Henry Ford’s Forson tractor revolutionised the farming industry in Ireland some 100 years ago. Roscommon man David Doran says his autonomous, AI powered tractor could do the same – offering an affordable and innovative solution for farms of all sizes.
The iTarra machine, derived from the Irish for tractor, tarracóir, is about half the size of a conventional tractor and is fitted with a Nvidia computing engine as well as cameras and sensors that allow it to complete tasks fully autonomously.
It can also be controlled in a range of other ways, including remotely and using a virtual reality headset. The technology can also be used to retrofit existing tractors.
The iTarra tractor operates on an open source platform that will allow farmers to develop and tailor individual applications that can be accessed or purchased by any iTarra customer, similar to an iPhone’s app store.
“We’re in a revolution of technology and equipment in the agricultural sector, and the smaller farms are starting to get left behind,” said Mr Doran, who adds that similar machines are being produced by other European companies for north of €400,000, to cater to large scale farms.
He plans to market the iTarra tractor for around €100,000, with retrofitting of existing tractors for under €10,000.
“[Our competitors] are dealing with massive farms that are able to take big investment. They haven’t the same mentality as we have in where we’re trying to create affordability,” he said.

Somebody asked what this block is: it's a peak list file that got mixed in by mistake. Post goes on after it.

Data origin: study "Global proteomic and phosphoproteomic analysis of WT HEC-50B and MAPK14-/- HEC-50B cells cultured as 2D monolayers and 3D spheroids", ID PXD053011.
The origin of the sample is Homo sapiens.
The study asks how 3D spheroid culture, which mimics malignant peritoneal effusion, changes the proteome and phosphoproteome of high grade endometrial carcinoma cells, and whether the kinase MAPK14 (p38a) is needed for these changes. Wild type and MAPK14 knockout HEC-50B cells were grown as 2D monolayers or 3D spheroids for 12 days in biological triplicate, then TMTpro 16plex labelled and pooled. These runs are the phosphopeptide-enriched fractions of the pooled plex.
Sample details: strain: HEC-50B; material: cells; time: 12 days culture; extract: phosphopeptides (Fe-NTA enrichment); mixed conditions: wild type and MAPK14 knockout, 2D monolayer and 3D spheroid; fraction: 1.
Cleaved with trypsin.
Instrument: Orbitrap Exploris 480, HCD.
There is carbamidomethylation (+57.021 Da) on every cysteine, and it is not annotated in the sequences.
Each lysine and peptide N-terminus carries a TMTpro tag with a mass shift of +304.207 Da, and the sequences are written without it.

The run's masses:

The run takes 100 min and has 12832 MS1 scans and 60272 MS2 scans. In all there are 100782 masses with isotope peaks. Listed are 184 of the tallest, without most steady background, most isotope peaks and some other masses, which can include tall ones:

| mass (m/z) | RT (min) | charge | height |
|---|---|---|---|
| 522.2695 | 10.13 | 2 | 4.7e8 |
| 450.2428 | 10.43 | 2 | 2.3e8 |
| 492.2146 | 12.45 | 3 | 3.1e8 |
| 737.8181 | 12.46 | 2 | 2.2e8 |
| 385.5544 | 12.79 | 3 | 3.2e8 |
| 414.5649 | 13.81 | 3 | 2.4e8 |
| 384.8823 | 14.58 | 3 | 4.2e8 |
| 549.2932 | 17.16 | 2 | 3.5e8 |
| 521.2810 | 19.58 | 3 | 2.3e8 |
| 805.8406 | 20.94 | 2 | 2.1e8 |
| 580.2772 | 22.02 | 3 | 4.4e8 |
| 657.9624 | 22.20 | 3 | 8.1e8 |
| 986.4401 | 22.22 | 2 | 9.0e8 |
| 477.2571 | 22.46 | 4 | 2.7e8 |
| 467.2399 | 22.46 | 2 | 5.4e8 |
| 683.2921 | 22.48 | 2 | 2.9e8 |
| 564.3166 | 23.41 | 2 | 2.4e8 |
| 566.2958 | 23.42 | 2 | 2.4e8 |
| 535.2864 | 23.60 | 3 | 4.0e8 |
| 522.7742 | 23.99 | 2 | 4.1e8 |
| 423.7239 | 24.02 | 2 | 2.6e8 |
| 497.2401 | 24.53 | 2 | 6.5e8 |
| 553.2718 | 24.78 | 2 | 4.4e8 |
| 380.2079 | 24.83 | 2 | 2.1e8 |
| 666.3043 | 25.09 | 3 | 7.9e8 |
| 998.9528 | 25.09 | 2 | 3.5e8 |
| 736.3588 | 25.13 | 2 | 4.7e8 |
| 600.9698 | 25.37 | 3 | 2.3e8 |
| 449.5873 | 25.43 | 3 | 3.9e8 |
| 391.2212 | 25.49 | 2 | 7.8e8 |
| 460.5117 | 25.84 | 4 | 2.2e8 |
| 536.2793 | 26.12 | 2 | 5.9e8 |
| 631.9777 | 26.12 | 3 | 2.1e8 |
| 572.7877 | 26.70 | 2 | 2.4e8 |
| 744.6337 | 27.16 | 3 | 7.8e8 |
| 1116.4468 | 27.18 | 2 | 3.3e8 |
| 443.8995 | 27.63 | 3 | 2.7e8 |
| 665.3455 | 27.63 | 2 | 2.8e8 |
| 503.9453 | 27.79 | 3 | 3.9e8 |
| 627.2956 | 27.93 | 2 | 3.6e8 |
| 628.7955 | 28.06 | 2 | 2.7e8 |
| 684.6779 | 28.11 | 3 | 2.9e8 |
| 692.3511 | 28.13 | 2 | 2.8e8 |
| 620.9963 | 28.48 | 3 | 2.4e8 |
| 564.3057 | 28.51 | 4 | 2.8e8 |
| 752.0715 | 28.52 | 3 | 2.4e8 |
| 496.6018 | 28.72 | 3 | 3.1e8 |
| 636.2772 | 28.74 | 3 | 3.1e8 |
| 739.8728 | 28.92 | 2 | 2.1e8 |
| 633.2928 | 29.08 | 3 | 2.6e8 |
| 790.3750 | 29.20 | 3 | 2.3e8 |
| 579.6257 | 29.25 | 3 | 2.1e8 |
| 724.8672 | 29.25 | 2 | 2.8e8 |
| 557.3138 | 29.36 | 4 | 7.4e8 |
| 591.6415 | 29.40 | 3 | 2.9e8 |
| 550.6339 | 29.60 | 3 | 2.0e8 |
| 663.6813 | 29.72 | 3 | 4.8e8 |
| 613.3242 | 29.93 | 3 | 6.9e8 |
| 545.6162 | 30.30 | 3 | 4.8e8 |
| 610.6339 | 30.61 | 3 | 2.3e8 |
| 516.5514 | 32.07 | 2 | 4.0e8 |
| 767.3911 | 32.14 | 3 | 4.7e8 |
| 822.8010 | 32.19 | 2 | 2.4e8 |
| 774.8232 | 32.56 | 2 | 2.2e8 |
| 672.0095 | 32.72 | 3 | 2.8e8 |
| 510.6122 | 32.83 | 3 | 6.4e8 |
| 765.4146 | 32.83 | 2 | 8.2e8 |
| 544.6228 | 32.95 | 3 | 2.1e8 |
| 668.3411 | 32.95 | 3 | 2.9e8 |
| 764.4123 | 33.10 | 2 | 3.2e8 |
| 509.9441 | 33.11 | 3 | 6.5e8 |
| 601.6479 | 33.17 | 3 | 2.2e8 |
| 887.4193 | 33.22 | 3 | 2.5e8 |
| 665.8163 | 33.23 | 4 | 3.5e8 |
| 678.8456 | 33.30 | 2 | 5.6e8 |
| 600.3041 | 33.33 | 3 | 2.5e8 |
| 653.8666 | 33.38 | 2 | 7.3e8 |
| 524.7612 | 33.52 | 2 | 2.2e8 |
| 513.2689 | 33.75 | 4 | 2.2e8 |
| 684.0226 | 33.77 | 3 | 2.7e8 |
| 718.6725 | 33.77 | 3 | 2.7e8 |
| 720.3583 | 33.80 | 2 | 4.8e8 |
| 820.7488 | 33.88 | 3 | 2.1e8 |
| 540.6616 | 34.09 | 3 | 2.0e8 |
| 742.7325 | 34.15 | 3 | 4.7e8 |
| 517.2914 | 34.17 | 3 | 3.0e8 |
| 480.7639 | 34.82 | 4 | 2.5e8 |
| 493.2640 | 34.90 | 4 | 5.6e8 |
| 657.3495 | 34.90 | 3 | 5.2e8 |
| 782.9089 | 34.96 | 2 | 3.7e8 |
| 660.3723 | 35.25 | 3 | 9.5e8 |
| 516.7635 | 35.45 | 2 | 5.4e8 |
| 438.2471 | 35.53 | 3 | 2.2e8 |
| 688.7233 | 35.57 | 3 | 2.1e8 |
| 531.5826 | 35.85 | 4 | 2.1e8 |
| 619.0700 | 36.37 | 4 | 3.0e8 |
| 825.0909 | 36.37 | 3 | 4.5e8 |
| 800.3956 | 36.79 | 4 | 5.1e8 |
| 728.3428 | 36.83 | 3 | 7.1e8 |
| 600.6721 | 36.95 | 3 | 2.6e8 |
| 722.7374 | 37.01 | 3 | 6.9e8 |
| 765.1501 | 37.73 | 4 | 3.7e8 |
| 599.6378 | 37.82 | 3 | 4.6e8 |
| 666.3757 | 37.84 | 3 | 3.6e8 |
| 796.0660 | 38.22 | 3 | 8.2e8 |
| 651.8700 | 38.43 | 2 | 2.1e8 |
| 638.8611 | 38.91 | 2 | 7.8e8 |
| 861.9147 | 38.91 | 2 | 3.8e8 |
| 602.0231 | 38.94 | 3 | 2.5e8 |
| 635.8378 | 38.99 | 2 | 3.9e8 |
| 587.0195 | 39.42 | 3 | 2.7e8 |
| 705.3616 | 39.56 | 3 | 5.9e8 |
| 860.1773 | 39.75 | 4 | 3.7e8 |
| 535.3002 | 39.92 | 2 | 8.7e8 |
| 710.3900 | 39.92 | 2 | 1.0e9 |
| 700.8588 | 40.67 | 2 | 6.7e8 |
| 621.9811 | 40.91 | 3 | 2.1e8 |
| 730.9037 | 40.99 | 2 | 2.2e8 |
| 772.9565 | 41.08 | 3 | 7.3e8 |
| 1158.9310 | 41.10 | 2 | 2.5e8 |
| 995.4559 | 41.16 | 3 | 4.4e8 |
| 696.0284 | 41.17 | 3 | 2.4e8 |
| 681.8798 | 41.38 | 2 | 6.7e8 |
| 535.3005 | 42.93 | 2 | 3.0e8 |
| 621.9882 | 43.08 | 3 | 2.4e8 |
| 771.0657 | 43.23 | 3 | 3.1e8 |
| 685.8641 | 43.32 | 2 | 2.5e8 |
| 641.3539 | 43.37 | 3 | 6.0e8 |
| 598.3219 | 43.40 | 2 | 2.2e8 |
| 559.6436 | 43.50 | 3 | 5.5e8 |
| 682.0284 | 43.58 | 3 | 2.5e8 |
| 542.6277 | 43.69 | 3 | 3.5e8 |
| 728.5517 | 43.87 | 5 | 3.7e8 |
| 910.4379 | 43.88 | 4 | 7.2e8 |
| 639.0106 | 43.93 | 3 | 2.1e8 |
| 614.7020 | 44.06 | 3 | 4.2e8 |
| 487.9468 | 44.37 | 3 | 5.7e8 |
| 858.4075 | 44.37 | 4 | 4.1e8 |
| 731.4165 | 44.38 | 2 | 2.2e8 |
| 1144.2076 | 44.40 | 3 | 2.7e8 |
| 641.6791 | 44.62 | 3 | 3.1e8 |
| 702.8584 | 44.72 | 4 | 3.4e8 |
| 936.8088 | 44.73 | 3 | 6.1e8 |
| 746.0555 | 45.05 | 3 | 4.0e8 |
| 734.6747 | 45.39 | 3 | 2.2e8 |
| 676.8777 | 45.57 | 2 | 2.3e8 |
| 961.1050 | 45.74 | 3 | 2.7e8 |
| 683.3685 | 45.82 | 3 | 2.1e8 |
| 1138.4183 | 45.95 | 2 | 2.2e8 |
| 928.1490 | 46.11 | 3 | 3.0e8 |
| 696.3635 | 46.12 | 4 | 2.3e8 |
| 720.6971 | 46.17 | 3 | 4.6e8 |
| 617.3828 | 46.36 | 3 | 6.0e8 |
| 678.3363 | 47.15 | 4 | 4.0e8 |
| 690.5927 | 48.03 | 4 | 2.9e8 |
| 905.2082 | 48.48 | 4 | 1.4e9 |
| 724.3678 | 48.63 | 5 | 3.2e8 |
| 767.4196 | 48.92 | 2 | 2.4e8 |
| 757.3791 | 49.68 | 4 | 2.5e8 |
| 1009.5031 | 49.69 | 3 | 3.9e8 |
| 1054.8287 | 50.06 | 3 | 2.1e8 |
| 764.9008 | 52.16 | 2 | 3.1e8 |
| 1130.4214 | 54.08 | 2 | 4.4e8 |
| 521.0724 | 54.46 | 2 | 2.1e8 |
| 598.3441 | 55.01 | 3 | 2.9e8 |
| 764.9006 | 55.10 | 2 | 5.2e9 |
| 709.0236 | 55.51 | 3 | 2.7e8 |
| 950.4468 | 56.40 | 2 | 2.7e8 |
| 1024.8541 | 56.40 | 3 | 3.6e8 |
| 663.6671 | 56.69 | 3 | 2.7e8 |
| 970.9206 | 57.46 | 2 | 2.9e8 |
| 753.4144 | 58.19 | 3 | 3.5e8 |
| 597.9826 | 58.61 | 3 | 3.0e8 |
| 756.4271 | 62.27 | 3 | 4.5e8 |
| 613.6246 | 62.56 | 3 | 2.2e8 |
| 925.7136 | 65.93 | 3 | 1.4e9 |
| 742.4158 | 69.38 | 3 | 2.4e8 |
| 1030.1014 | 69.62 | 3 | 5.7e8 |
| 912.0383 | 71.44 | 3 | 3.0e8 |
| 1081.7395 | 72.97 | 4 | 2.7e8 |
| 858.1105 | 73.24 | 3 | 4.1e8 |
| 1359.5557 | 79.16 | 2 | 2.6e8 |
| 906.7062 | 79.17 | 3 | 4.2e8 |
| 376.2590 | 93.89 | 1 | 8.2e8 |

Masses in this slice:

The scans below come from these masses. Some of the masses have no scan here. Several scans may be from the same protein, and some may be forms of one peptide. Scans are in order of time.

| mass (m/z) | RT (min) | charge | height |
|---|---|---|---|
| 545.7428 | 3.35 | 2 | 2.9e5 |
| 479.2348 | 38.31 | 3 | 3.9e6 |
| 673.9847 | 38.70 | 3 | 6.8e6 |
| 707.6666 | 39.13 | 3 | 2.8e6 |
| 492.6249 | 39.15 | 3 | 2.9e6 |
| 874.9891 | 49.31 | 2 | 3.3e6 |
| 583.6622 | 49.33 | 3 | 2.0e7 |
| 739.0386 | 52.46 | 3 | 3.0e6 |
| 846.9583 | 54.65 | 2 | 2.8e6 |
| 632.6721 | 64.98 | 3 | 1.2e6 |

Having grown up on his own family farm in Roscommon, with a passion for machinery that grew from getting his first welder when he was ten years old, this is not Doran’s first invention.
His Supercrop 1 machine, designed to reduce the time and costs involved in the wilting of silage and hay, took home the machine of the year award at the Irish Ploughing Championships in 2016, as well as a technology innovation award at the UK’s LAMMA agricultural show in 2017.
Mr Doran says it can be difficult to scale up production in Ireland.
“We get orders and inquiries from around the world, but we don’t have the support of a production element. We’ve had to partner and outsource production, collaborating with different businesses worldwide,” he said.
“We feel like, being in Ireland, we are at a disadvantage because we can’t get in a car and drive to these businesses within a couple of hours like our competitors in other European countries. That has held us back in production,” he said.
However, Mr Doran is rolling out plans to bring the iTarra tractor to market. He says he will shortly launch an online portal for potential customers to trial remotely accessing and operating the machine.
“We’re hoping that, next year, we’re going to get some production up and running,” he said, adding that there has been “a lot of excitement” from investors and potential customers in the farming sector and beyond.
“We’ve had a lot of different discussions and it’s not just the agricultural sector. We’re in talks to a lot of big construction firms worldwide, even the military. When the technology has so many different applications, it opens up an awful lot of different opportunities,” he said.